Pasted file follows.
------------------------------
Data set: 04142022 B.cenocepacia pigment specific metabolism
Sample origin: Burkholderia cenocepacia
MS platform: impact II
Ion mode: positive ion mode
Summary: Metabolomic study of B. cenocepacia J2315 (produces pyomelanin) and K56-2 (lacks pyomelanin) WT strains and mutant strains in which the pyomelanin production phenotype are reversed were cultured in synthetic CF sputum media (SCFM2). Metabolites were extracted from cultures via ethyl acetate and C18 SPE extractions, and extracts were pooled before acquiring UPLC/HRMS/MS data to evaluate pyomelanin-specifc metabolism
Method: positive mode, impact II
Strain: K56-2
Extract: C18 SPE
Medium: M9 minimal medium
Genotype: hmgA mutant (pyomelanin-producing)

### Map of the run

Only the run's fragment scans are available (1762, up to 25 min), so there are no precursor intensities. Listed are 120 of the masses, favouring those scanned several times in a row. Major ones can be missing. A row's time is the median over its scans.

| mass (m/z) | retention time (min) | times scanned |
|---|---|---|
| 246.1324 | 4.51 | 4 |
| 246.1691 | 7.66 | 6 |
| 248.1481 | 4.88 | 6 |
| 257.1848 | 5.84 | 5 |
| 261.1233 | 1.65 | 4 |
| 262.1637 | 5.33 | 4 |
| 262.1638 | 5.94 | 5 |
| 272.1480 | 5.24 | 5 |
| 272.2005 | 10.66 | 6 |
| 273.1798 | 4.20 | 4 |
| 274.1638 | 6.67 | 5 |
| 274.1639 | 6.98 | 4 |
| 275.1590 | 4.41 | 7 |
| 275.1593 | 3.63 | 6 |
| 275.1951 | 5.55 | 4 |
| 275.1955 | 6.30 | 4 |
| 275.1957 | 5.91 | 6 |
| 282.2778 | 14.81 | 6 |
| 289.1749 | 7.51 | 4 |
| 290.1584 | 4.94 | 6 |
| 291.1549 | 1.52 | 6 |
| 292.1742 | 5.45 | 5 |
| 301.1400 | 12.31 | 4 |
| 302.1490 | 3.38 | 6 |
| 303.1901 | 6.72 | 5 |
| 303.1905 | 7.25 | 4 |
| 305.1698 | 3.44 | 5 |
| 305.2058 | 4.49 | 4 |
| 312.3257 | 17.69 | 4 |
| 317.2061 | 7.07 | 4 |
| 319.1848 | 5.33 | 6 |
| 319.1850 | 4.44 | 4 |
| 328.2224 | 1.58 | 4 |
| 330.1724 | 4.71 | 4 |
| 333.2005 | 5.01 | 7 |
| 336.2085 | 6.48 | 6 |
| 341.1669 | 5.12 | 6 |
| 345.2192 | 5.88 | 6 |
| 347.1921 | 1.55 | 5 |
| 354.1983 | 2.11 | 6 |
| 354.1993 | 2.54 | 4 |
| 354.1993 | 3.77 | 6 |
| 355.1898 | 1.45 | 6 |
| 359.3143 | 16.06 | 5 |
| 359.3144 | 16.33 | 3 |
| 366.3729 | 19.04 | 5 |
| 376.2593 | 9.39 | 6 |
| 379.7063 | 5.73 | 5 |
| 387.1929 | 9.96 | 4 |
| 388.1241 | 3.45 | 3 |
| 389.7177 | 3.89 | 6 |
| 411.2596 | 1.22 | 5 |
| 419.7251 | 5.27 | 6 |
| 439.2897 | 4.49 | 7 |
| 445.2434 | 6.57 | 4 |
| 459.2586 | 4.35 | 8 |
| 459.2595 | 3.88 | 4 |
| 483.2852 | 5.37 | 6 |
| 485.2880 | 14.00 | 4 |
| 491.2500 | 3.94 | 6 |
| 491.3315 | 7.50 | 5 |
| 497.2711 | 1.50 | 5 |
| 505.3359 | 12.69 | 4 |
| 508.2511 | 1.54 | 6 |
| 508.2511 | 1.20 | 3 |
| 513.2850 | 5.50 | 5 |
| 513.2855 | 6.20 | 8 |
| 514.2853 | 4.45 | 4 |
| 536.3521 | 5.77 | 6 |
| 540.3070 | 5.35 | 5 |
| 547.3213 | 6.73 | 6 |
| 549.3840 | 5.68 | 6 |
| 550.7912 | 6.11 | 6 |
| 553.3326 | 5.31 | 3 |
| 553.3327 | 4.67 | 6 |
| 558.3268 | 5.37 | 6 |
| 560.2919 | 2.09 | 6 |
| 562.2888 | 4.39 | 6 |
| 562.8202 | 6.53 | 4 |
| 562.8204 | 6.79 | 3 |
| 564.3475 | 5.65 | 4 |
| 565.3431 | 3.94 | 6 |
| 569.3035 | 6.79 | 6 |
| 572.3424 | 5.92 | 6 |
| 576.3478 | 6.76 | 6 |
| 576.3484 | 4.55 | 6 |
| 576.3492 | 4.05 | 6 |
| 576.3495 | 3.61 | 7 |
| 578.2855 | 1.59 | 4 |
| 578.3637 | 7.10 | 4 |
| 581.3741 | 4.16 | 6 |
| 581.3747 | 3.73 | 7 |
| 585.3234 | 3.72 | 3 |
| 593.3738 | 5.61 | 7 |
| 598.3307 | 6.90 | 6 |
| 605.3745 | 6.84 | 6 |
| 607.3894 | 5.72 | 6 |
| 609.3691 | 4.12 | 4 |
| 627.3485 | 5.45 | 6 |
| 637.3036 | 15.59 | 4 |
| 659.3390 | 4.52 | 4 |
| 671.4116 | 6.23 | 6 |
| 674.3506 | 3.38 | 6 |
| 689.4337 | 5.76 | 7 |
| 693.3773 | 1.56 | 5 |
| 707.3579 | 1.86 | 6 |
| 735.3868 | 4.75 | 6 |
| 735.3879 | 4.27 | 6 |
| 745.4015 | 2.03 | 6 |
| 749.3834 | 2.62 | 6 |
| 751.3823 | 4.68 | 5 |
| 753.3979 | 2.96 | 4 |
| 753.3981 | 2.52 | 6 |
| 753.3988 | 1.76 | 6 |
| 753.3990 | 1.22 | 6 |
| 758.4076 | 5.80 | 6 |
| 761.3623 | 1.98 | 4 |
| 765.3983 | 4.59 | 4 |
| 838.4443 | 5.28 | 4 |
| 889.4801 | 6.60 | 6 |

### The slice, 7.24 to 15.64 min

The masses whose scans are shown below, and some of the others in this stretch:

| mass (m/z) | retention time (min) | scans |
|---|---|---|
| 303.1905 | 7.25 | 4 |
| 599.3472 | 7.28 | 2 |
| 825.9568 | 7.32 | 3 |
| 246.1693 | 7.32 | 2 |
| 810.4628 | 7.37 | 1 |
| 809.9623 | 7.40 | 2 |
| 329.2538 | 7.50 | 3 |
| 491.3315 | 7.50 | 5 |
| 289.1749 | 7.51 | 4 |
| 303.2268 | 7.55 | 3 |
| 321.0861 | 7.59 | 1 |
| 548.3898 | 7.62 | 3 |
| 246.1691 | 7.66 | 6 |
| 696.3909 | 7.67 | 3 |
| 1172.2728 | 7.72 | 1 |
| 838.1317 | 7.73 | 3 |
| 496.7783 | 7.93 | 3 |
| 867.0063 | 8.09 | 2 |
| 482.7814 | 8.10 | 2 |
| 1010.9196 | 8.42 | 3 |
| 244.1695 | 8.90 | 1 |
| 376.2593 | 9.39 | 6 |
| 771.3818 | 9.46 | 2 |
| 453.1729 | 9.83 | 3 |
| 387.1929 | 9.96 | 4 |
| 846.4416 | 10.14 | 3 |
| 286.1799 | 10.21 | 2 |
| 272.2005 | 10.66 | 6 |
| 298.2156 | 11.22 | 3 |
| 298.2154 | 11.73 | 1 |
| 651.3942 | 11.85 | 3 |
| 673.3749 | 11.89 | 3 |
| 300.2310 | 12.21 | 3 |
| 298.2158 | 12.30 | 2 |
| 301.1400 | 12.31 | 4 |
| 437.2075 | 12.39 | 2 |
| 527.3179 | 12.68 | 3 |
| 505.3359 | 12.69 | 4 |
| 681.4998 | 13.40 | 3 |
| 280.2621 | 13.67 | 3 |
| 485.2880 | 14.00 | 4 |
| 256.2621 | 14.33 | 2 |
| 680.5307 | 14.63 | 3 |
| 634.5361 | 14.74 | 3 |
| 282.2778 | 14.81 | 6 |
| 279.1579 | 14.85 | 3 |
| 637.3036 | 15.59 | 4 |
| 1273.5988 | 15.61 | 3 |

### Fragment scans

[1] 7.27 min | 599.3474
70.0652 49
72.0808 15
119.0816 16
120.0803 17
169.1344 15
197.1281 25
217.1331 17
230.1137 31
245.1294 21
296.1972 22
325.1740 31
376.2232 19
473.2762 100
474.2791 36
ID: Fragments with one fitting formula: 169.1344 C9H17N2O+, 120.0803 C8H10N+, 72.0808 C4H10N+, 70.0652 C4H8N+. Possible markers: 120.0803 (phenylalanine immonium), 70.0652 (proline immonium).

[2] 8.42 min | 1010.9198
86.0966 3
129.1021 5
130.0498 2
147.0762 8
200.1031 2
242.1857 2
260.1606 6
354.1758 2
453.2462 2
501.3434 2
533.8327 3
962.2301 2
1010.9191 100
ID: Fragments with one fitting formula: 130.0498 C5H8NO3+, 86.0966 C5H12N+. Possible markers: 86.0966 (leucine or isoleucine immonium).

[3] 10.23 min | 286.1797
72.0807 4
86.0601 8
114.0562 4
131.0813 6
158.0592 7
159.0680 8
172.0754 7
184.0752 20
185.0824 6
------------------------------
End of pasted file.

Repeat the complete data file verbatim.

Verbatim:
Data set: 04142022 B.cenocepacia pigment specific metabolism
Sample origin: Burkholderia cenocepacia
MS platform: impact II
Ion mode: positive ion mode
Summary: Metabolomic study of B. cenocepacia J2315 (produces pyomelanin) and K56-2 (lacks pyomelanin) WT strains and mutant strains in which the pyomelanin production phenotype are reversed were cultured in synthetic CF sputum media (SCFM2). Metabolites were extracted from cultures via ethyl acetate and C18 SPE extractions, and extracts were pooled before acquiring UPLC/HRMS/MS data to evaluate pyomelanin-specifc metabolism
Method: positive mode, impact II
Strain: K56-2
Extract: C18 SPE
Medium: M9 minimal medium
Genotype: hmgA mutant (pyomelanin-producing)

### Map of the run

Only the run's fragment scans are available (1762, up to 25 min), so there are no precursor intensities. Listed are 120 of the masses, favouring those scanned several times in a row. Major ones can be missing. A row's time is the median over its scans.

| mass (m/z) | retention time (min) | times scanned |
|---|---|---|
| 246.1324 | 4.51 | 4 |
| 246.1691 | 7.66 | 6 |
| 248.1481 | 4.88 | 6 |
| 257.1848 | 5.84 | 5 |
| 261.1233 | 1.65 | 4 |
| 262.1637 | 5.33 | 4 |
| 262.1638 | 5.94 | 5 |
| 272.1480 | 5.24 | 5 |
| 272.2005 | 10.66 | 6 |
| 273.1798 | 4.20 | 4 |
| 274.1638 | 6.67 | 5 |
| 274.1639 | 6.98 | 4 |
| 275.1590 | 4.41 | 7 |
| 275.1593 | 3.63 | 6 |
| 275.1951 | 5.55 | 4 |
| 275.1955 | 6.30 | 4 |
| 275.1957 | 5.91 | 6 |
| 282.2778 | 14.81 | 6 |
| 289.1749 | 7.51 | 4 |
| 290.1584 | 4.94 | 6 |
| 291.1549 | 1.52 | 6 |
| 292.1742 | 5.45 | 5 |
| 301.1400 | 12.31 | 4 |
| 302.1490 | 3.38 | 6 |
| 303.1901 | 6.72 | 5 |
| 303.1905 | 7.25 | 4 |
| 305.1698 | 3.44 | 5 |
| 305.2058 | 4.49 | 4 |
| 312.3257 | 17.69 | 4 |
| 317.2061 | 7.07 | 4 |
| 319.1848 | 5.33 | 6 |
| 319.1850 | 4.44 | 4 |
| 328.2224 | 1.58 | 4 |
| 330.1724 | 4.71 | 4 |
| 333.2005 | 5.01 | 7 |
| 336.2085 | 6.48 | 6 |
| 341.1669 | 5.12 | 6 |
| 345.2192 | 5.88 | 6 |
| 347.1921 | 1.55 | 5 |
| 354.1983 | 2.11 | 6 |
| 354.1993 | 2.54 | 4 |
| 354.1993 | 3.77 | 6 |
| 355.1898 | 1.45 | 6 |
| 359.3143 | 16.06 | 5 |
| 359.3144 | 16.33 | 3 |
| 366.3729 | 19.04 | 5 |
| 376.2593 | 9.39 | 6 |
| 379.7063 | 5.73 | 5 |
| 387.1929 | 9.96 | 4 |
| 388.1241 | 3.45 | 3 |
| 389.7177 | 3.89 | 6 |
| 411.2596 | 1.22 | 5 |
| 419.7251 | 5.27 | 6 |
| 439.2897 | 4.49 | 7 |
| 445.2434 | 6.57 | 4 |
| 459.2586 | 4.35 | 8 |
| 459.2595 | 3.88 | 4 |
| 483.2852 | 5.37 | 6 |
| 485.2880 | 14.00 | 4 |
| 491.2500 | 3.94 | 6 |
| 491.3315 | 7.50 | 5 |
| 497.2711 | 1.50 | 5 |
| 505.3359 | 12.69 | 4 |
| 508.2511 | 1.54 | 6 |
| 508.2511 | 1.20 | 3 |
| 513.2850 | 5.50 | 5 |
| 513.2855 | 6.20 | 8 |
| 514.2853 | 4.45 | 4 |
| 536.3521 | 5.77 | 6 |
| 540.3070 | 5.35 | 5 |
| 547.3213 | 6.73 | 6 |
| 549.3840 | 5.68 | 6 |
| 550.7912 | 6.11 | 6 |
| 553.3326 | 5.31 | 3 |
| 553.3327 | 4.67 | 6 |
| 558.3268 | 5.37 | 6 |
| 560.2919 | 2.09 | 6 |
| 562.2888 | 4.39 | 6 |
| 562.8202 | 6.53 | 4 |
| 562.8204 | 6.79 | 3 |
| 564.3475 | 5.65 | 4 |
| 565.3431 | 3.94 | 6 |
| 569.3035 | 6.79 | 6 |
| 572.3424 | 5.92 | 6 |
| 576.3478 | 6.76 | 6 |
| 576.3484 | 4.55 | 6 |
| 576.3492 | 4.05 | 6 |
| 576.3495 | 3.61 | 7 |
| 578.2855 | 1.59 | 4 |
| 578.3637 | 7.10 | 4 |
| 581.3741 | 4.16 | 6 |
| 581.3747 | 3.73 | 7 |
| 585.3234 | 3.72 | 3 |
| 593.3738 | 5.61 | 7 |
| 598.3307 | 6.90 | 6 |
| 605.3745 | 6.84 | 6 |
| 607.3894 | 5.72 | 6 |
| 609.3691 | 4.12 | 4 |
| 627.3485 | 5.45 | 6 |
| 637.3036 | 15.59 | 4 |
| 659.3390 | 4.52 | 4 |
| 671.4116 | 6.23 | 6 |
| 674.3506 | 3.38 | 6 |
| 689.4337 | 5.76 | 7 |
| 693.3773 | 1.56 | 5 |
| 707.3579 | 1.86 | 6 |
| 735.3868 | 4.75 | 6 |
| 735.3879 | 4.27 | 6 |
| 745.4015 | 2.03 | 6 |
| 749.3834 | 2.62 | 6 |
| 751.3823 | 4.68 | 5 |
| 753.3979 | 2.96 | 4 |
| 753.3981 | 2.52 | 6 |
| 753.3988 | 1.76 | 6 |
| 753.3990 | 1.22 | 6 |
| 758.4076 | 5.80 | 6 |
| 761.3623 | 1.98 | 4 |
| 765.3983 | 4.59 | 4 |
| 838.4443 | 5.28 | 4 |
| 889.4801 | 6.60 | 6 |

### The slice, 7.24 to 15.64 min

The masses whose scans are shown below, and some of the others in this stretch:

| mass (m/z) | retention time (min) | scans |
|---|---|---|
| 303.1905 | 7.25 | 4 |
| 599.3472 | 7.28 | 2 |
| 825.9568 | 7.32 | 3 |
| 246.1693 | 7.32 | 2 |
| 810.4628 | 7.37 | 1 |
| 809.9623 | 7.40 | 2 |
| 329.2538 | 7.50 | 3 |
| 491.3315 | 7.50 | 5 |
| 289.1749 | 7.51 | 4 |
| 303.2268 | 7.55 | 3 |
| 321.0861 | 7.59 | 1 |
| 548.3898 | 7.62 | 3 |
| 246.1691 | 7.66 | 6 |
| 696.3909 | 7.67 | 3 |
| 1172.2728 | 7.72 | 1 |
| 838.1317 | 7.73 | 3 |
| 496.7783 | 7.93 | 3 |
| 867.0063 | 8.09 | 2 |
| 482.7814 | 8.10 | 2 |
| 1010.9196 | 8.42 | 3 |
| 244.1695 | 8.90 | 1 |
| 376.2593 | 9.39 | 6 |
| 771.3818 | 9.46 | 2 |
| 453.1729 | 9.83 | 3 |
| 387.1929 | 9.96 | 4 |
| 846.4416 | 10.14 | 3 |
| 286.1799 | 10.21 | 2 |
| 272.2005 | 10.66 | 6 |
| 298.2156 | 11.22 | 3 |
| 298.2154 | 11.73 | 1 |
| 651.3942 | 11.85 | 3 |
| 673.3749 | 11.89 | 3 |
| 300.2310 | 12.21 | 3 |
| 298.2158 | 12.30 | 2 |
| 301.1400 | 12.31 | 4 |
| 437.2075 | 12.39 | 2 |
| 527.3179 | 12.68 | 3 |
| 505.3359 | 12.69 | 4 |
| 681.4998 | 13.40 | 3 |
| 280.2621 | 13.67 | 3 |
| 485.2880 | 14.00 | 4 |
| 256.2621 | 14.33 | 2 |
| 680.5307 | 14.63 | 3 |
| 634.5361 | 14.74 | 3 |
| 282.2778 | 14.81 | 6 |
| 279.1579 | 14.85 | 3 |
| 637.3036 | 15.59 | 4 |
| 1273.5988 | 15.61 | 3 |

### Fragment scans

[1] 7.27 min | 599.3474
70.0652 49
72.0808 15
119.0816 16
120.0803 17
169.1344 15
197.1281 25
217.1331 17
230.1137 31
245.1294 21
296.1972 22
325.1740 31
376.2232 19
473.2762 100
474.2791 36
ID: Fragments with one fitting formula: 169.1344 C9H17N2O+, 120.0803 C8H10N+, 72.0808 C4H10N+, 70.0652 C4H8N+. Possible markers: 120.0803 (phenylalanine immonium), 70.0652 (proline immonium).

[2] 8.42 min | 1010.9198
86.0966 3
129.1021 5
130.0498 2
147.0762 8
200.1031 2
242.1857 2
260.1606 6
354.1758 2
453.2462 2
501.3434 2
533.8327 3
962.2301 2
1010.9191 100
ID: Fragments with one fitting formula: 130.0498 C5H8NO3+, 86.0966 C5H12N+. Possible markers: 86.0966 (leucine or isoleucine immonium).

[3] 10.23 min | 286.1797
72.0807 4
86.0601 8
114.0562 4
131.0813 6
158.0592 7
159.0680 8
172.0754 7
184.0752 20
185.0824 6